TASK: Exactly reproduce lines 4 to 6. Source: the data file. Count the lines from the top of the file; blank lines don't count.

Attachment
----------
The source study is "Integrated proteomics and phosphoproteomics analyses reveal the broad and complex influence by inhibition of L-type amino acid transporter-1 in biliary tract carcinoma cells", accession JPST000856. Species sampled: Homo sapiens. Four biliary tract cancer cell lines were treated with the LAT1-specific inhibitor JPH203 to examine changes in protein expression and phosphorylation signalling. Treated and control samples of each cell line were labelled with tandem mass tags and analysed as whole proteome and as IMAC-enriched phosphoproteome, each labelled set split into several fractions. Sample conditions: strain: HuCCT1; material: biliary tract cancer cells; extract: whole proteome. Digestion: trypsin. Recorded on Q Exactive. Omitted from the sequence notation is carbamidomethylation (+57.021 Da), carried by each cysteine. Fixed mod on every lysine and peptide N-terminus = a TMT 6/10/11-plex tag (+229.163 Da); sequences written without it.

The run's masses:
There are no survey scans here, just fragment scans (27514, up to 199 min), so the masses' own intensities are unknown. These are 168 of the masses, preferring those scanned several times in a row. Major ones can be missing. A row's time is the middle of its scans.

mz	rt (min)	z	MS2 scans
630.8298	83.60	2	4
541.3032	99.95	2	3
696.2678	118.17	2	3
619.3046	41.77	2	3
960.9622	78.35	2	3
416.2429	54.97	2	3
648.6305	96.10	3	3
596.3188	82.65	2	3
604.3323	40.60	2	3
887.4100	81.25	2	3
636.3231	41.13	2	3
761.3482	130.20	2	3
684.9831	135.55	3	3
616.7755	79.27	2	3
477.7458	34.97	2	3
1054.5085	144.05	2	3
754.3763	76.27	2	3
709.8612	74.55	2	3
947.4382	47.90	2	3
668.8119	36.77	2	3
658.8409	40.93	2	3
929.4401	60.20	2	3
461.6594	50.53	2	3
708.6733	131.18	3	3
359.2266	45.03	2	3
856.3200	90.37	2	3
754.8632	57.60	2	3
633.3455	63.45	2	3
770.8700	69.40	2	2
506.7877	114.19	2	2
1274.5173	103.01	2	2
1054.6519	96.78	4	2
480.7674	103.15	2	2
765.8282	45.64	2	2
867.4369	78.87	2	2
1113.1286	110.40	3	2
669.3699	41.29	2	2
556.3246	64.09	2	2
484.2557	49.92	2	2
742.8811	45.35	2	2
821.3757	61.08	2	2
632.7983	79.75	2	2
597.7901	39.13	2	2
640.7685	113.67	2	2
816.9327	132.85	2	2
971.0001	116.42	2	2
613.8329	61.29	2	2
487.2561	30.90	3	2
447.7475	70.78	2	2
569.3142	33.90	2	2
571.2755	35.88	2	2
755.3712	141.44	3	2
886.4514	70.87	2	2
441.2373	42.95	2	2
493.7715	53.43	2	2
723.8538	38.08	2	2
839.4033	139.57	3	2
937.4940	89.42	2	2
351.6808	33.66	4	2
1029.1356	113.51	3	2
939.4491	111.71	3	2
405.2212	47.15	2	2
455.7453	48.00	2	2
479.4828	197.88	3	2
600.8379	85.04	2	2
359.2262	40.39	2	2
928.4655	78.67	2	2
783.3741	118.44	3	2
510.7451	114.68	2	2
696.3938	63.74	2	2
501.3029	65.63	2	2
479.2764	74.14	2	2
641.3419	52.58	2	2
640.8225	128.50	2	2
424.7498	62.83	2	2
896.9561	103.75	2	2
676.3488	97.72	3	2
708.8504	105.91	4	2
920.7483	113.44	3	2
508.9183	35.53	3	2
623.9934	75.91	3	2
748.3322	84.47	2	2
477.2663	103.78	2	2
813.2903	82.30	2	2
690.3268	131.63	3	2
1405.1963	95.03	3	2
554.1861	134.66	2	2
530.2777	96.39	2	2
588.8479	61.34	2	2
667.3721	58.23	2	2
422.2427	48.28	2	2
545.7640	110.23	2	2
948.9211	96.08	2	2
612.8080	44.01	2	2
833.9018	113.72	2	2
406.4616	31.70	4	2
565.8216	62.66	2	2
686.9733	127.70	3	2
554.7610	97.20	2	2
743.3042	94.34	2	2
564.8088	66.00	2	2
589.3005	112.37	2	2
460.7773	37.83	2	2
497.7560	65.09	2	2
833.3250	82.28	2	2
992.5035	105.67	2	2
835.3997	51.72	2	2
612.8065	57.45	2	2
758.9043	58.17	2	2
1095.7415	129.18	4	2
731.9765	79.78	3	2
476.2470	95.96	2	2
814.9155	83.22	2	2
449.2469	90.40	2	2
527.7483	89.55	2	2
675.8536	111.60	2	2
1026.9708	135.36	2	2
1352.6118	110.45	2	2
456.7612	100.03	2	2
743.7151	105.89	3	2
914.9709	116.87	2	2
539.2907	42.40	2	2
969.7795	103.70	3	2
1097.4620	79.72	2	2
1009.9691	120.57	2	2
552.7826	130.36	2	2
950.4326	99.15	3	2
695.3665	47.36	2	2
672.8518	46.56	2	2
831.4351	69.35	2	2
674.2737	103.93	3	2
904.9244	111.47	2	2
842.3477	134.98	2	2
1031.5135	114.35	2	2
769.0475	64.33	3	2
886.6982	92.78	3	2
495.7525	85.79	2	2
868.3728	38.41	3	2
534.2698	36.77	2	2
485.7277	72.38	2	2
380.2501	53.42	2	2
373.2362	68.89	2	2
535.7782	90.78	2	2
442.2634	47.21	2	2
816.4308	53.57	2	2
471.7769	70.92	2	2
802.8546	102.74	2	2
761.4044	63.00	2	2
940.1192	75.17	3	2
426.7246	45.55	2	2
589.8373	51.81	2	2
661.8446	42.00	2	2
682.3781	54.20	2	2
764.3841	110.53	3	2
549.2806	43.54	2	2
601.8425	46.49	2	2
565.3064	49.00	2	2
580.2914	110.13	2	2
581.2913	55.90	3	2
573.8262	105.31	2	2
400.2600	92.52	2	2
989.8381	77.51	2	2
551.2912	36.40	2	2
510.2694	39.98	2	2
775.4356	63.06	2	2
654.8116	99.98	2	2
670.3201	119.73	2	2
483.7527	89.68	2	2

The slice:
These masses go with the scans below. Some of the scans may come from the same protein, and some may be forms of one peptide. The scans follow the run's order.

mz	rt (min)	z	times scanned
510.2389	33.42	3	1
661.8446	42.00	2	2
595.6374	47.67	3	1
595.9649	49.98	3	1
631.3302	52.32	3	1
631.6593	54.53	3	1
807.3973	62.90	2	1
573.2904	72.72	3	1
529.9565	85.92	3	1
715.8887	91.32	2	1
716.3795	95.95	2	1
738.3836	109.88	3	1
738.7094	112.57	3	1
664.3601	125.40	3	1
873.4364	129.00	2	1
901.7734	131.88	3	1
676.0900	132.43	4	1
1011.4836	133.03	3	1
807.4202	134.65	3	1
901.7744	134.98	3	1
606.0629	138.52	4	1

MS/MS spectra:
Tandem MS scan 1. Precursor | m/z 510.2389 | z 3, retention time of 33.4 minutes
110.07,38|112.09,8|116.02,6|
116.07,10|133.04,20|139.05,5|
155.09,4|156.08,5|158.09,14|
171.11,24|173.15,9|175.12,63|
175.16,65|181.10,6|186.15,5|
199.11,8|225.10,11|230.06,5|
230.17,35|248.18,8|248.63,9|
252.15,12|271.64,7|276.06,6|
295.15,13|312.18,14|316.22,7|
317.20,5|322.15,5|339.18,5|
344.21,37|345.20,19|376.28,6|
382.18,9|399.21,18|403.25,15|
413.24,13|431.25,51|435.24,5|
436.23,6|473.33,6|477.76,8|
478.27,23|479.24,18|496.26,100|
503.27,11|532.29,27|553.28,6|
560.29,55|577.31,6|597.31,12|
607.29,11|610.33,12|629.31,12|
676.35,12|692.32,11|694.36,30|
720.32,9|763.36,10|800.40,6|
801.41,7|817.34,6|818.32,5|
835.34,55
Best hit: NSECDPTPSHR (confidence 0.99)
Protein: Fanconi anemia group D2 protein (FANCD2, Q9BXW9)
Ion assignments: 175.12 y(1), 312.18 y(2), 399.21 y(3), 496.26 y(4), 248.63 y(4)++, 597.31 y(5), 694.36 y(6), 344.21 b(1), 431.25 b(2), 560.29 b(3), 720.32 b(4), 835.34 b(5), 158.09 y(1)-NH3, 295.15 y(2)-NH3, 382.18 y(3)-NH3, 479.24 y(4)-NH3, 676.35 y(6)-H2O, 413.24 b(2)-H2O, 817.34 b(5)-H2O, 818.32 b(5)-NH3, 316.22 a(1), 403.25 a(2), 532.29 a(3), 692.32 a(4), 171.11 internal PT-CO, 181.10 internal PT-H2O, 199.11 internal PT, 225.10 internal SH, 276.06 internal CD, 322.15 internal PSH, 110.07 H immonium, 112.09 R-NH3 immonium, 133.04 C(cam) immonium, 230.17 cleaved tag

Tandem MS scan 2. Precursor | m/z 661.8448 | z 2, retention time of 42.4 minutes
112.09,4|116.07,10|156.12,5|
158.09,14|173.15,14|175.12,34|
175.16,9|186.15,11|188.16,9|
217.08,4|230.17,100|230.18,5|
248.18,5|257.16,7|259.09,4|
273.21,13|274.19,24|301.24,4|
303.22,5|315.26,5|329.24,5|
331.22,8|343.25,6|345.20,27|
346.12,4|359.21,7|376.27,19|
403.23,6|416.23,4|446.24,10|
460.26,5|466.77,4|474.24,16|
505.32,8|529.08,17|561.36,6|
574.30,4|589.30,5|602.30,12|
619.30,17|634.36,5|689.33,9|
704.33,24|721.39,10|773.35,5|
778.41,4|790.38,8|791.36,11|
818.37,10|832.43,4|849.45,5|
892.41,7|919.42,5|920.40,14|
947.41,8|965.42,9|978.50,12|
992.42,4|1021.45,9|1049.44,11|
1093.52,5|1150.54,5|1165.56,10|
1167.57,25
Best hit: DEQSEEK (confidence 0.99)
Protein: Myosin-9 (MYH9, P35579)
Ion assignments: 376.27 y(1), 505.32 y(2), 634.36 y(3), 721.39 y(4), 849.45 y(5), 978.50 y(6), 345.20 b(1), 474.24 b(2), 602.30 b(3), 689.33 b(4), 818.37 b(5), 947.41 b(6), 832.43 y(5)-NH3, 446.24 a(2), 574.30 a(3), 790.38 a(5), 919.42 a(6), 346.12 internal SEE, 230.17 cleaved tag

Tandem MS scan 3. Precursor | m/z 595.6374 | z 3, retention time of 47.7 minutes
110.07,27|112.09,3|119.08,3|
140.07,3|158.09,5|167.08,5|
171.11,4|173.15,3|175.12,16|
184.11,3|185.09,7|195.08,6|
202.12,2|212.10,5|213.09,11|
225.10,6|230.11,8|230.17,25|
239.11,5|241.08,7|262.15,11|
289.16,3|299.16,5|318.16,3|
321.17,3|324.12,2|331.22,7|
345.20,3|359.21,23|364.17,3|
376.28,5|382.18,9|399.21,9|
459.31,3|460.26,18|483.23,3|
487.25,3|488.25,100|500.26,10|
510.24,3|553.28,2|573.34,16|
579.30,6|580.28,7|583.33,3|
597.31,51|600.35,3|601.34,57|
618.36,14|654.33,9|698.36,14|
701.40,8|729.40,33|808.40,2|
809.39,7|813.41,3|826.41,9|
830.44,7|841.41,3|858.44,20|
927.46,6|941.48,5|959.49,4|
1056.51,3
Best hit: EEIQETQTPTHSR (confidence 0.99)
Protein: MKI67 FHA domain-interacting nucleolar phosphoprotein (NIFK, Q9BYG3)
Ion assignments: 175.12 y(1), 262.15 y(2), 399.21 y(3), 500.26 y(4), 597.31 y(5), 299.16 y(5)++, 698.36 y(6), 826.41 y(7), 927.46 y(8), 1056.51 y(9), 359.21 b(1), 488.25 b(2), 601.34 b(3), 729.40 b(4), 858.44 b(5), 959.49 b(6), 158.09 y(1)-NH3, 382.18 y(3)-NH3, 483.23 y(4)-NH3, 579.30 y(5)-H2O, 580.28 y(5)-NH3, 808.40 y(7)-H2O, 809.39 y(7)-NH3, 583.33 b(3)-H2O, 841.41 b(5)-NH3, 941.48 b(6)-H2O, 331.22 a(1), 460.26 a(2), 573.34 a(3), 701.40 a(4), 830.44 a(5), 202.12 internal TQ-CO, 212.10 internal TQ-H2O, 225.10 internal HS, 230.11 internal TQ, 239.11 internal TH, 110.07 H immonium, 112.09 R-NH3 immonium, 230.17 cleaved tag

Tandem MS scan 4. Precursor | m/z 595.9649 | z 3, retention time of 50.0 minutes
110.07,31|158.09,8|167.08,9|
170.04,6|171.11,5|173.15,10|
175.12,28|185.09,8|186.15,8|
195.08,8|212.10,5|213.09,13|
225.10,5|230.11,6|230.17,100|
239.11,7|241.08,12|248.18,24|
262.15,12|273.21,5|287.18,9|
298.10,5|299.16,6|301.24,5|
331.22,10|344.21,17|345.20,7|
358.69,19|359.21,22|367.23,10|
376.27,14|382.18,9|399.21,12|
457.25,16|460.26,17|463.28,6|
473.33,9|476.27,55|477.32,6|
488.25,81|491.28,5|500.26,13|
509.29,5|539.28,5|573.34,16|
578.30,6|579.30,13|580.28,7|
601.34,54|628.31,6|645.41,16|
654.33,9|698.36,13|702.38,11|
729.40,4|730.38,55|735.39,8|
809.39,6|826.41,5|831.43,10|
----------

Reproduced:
mz	rt (min)	z	MS2 scans
630.8298	83.60	2	4
541.3032	99.95	2	3